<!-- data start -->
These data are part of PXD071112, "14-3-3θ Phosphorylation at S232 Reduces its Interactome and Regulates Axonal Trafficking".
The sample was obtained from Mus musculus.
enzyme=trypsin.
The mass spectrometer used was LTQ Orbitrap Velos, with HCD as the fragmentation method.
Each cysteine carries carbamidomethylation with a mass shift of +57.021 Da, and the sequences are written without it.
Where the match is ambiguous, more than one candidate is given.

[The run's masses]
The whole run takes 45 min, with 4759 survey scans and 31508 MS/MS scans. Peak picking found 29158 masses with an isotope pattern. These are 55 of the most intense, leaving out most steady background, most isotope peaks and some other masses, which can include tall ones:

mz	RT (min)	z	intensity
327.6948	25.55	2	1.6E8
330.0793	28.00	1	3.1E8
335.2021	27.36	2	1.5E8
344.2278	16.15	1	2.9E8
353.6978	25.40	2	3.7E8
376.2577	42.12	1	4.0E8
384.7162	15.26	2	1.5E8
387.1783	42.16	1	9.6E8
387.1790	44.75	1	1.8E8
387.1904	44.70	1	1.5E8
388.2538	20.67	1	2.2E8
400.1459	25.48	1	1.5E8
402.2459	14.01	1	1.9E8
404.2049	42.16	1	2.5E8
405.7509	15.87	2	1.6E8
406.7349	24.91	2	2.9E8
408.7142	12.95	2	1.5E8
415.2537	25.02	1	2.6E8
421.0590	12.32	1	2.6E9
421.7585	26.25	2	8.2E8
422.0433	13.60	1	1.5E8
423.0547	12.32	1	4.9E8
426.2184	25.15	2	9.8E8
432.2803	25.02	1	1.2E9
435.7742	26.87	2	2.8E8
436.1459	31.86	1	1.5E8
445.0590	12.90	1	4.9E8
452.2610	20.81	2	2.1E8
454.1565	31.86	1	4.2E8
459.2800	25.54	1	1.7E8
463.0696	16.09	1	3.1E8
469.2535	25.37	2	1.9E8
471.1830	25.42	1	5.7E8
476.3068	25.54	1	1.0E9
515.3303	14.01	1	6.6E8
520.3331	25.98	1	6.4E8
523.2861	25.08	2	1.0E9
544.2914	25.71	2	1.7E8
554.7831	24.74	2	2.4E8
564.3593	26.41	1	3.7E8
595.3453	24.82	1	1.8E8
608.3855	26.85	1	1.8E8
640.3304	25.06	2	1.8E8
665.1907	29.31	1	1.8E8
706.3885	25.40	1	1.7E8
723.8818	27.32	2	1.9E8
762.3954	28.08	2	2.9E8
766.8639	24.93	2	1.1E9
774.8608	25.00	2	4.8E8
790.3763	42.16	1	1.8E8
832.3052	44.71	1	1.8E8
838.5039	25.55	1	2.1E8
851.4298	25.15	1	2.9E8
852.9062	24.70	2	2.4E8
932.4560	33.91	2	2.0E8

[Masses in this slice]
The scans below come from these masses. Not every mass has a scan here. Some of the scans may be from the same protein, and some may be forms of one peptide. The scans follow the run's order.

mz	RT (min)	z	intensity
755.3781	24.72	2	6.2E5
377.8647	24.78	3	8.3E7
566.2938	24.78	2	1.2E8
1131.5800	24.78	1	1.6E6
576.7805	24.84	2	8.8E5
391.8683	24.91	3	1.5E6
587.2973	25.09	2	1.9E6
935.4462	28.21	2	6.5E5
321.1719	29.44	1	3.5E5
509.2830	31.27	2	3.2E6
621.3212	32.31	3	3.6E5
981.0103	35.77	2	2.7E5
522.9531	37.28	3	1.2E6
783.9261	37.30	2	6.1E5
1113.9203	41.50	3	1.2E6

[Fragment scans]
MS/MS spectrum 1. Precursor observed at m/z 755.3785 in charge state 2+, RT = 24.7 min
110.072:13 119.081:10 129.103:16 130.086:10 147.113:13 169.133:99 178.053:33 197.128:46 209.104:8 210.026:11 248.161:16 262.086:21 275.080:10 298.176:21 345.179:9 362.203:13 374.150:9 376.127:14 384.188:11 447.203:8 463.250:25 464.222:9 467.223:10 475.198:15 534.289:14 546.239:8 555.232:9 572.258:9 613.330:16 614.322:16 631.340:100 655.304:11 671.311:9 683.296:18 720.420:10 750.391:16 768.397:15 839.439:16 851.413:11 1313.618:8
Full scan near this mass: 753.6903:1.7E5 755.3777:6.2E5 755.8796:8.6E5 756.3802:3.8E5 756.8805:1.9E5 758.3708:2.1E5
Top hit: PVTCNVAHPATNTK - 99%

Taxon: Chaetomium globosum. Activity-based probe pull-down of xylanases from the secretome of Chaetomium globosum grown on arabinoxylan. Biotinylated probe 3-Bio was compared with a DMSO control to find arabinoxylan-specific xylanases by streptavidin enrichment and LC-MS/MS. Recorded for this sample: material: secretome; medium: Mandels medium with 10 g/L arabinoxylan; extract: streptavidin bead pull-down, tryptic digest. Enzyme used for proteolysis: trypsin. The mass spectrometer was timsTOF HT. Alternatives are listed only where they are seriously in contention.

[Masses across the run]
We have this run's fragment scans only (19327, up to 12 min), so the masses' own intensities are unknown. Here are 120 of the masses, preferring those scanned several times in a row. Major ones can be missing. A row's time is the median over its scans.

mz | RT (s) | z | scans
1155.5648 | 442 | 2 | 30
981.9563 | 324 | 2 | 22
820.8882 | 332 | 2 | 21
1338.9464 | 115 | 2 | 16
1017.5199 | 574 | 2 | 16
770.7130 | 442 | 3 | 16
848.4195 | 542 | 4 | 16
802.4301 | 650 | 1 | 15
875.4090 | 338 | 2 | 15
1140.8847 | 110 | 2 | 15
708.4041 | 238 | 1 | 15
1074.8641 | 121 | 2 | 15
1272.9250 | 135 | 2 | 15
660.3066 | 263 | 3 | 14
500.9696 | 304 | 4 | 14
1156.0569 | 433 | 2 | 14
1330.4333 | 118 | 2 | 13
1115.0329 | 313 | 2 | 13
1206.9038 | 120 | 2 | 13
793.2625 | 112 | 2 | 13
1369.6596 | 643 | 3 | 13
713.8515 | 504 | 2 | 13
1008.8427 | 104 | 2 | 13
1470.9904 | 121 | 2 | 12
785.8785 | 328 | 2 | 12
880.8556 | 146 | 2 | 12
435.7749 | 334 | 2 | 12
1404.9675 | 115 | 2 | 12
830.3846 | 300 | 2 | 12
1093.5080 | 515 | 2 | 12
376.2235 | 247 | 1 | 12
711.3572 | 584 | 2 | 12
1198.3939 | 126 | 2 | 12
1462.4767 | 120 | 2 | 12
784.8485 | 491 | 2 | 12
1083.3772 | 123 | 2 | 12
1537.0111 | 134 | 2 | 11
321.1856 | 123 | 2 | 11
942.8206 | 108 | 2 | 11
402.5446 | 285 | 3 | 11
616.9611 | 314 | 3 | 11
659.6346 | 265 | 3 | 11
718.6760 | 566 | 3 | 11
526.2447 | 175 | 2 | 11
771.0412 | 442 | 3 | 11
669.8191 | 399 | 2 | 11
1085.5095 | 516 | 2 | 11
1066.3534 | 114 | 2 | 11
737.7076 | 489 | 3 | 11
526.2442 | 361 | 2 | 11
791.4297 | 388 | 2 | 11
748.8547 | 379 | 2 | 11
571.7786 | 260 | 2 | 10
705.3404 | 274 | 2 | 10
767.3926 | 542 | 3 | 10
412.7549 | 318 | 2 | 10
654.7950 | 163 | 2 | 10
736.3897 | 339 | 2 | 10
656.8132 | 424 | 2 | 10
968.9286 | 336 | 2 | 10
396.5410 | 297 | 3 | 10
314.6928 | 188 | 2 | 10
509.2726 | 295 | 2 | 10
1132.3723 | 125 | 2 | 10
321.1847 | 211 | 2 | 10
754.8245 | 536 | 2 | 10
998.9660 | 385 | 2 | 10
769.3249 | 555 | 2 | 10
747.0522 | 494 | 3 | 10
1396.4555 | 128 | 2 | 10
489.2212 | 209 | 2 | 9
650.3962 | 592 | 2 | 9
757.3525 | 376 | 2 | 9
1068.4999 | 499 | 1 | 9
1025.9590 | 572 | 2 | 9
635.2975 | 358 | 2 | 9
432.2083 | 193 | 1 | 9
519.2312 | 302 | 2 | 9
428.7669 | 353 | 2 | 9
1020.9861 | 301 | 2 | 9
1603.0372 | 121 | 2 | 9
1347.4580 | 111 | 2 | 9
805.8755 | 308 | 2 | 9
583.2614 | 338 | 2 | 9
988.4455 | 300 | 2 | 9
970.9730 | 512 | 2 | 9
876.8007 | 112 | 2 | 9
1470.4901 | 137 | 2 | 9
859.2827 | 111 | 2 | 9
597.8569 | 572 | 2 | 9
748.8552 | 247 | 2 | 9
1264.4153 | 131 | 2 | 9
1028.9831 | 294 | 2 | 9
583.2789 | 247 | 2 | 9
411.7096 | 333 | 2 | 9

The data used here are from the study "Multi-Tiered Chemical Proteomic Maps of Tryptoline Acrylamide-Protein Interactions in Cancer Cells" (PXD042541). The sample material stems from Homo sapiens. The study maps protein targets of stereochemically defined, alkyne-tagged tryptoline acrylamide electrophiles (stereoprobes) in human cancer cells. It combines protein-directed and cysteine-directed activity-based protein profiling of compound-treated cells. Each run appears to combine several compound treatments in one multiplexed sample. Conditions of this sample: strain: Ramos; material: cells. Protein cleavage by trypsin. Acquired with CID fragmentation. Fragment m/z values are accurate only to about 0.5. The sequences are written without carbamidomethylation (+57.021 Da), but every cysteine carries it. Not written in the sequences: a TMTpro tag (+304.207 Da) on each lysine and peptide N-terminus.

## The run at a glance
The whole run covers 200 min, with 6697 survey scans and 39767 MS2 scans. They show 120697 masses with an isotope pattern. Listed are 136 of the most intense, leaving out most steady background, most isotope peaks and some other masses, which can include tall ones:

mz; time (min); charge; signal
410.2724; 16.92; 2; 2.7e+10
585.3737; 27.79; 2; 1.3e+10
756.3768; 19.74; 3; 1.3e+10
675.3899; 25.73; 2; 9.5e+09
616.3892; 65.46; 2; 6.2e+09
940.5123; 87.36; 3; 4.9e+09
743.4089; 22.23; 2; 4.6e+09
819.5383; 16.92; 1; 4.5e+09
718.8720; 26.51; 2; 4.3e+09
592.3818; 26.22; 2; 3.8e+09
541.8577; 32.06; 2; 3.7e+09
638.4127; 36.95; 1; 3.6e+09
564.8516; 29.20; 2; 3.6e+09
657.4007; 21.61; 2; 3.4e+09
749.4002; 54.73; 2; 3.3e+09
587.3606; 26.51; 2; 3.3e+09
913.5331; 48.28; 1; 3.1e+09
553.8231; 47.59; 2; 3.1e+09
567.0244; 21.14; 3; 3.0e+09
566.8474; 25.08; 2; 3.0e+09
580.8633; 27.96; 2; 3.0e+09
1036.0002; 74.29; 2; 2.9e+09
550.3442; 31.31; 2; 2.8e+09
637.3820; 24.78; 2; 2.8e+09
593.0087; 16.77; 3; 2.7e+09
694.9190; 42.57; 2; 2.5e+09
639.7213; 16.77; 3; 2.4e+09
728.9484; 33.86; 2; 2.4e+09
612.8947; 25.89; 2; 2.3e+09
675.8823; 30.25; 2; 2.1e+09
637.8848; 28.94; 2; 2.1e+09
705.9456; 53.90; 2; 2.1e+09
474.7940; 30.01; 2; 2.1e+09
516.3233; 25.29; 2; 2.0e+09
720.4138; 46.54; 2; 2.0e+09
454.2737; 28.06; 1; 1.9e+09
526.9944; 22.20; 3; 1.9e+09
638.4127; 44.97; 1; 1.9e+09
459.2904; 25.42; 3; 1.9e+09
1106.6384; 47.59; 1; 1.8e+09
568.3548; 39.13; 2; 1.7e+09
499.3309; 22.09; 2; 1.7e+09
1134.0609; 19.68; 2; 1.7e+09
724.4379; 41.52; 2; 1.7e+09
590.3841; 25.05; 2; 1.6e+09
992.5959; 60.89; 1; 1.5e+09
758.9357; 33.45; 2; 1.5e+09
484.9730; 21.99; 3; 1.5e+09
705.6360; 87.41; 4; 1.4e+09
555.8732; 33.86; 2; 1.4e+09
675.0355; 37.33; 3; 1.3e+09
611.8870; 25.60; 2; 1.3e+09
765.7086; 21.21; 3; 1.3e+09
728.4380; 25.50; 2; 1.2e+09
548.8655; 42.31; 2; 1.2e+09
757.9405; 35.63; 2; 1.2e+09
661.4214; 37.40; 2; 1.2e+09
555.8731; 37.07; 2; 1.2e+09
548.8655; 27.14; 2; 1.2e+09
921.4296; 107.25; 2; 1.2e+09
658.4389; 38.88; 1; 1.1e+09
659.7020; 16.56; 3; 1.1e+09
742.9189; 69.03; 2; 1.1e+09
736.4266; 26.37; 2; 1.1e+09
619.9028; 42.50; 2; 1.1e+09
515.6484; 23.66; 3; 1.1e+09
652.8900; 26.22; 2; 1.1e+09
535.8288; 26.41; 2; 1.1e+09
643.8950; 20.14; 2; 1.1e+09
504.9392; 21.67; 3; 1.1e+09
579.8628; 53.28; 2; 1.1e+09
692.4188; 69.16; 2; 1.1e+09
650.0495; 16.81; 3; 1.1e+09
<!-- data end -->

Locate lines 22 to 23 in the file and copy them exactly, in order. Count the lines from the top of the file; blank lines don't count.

402.2459	14.01	1	1.9E8
404.2049	42.16	1	2.5E8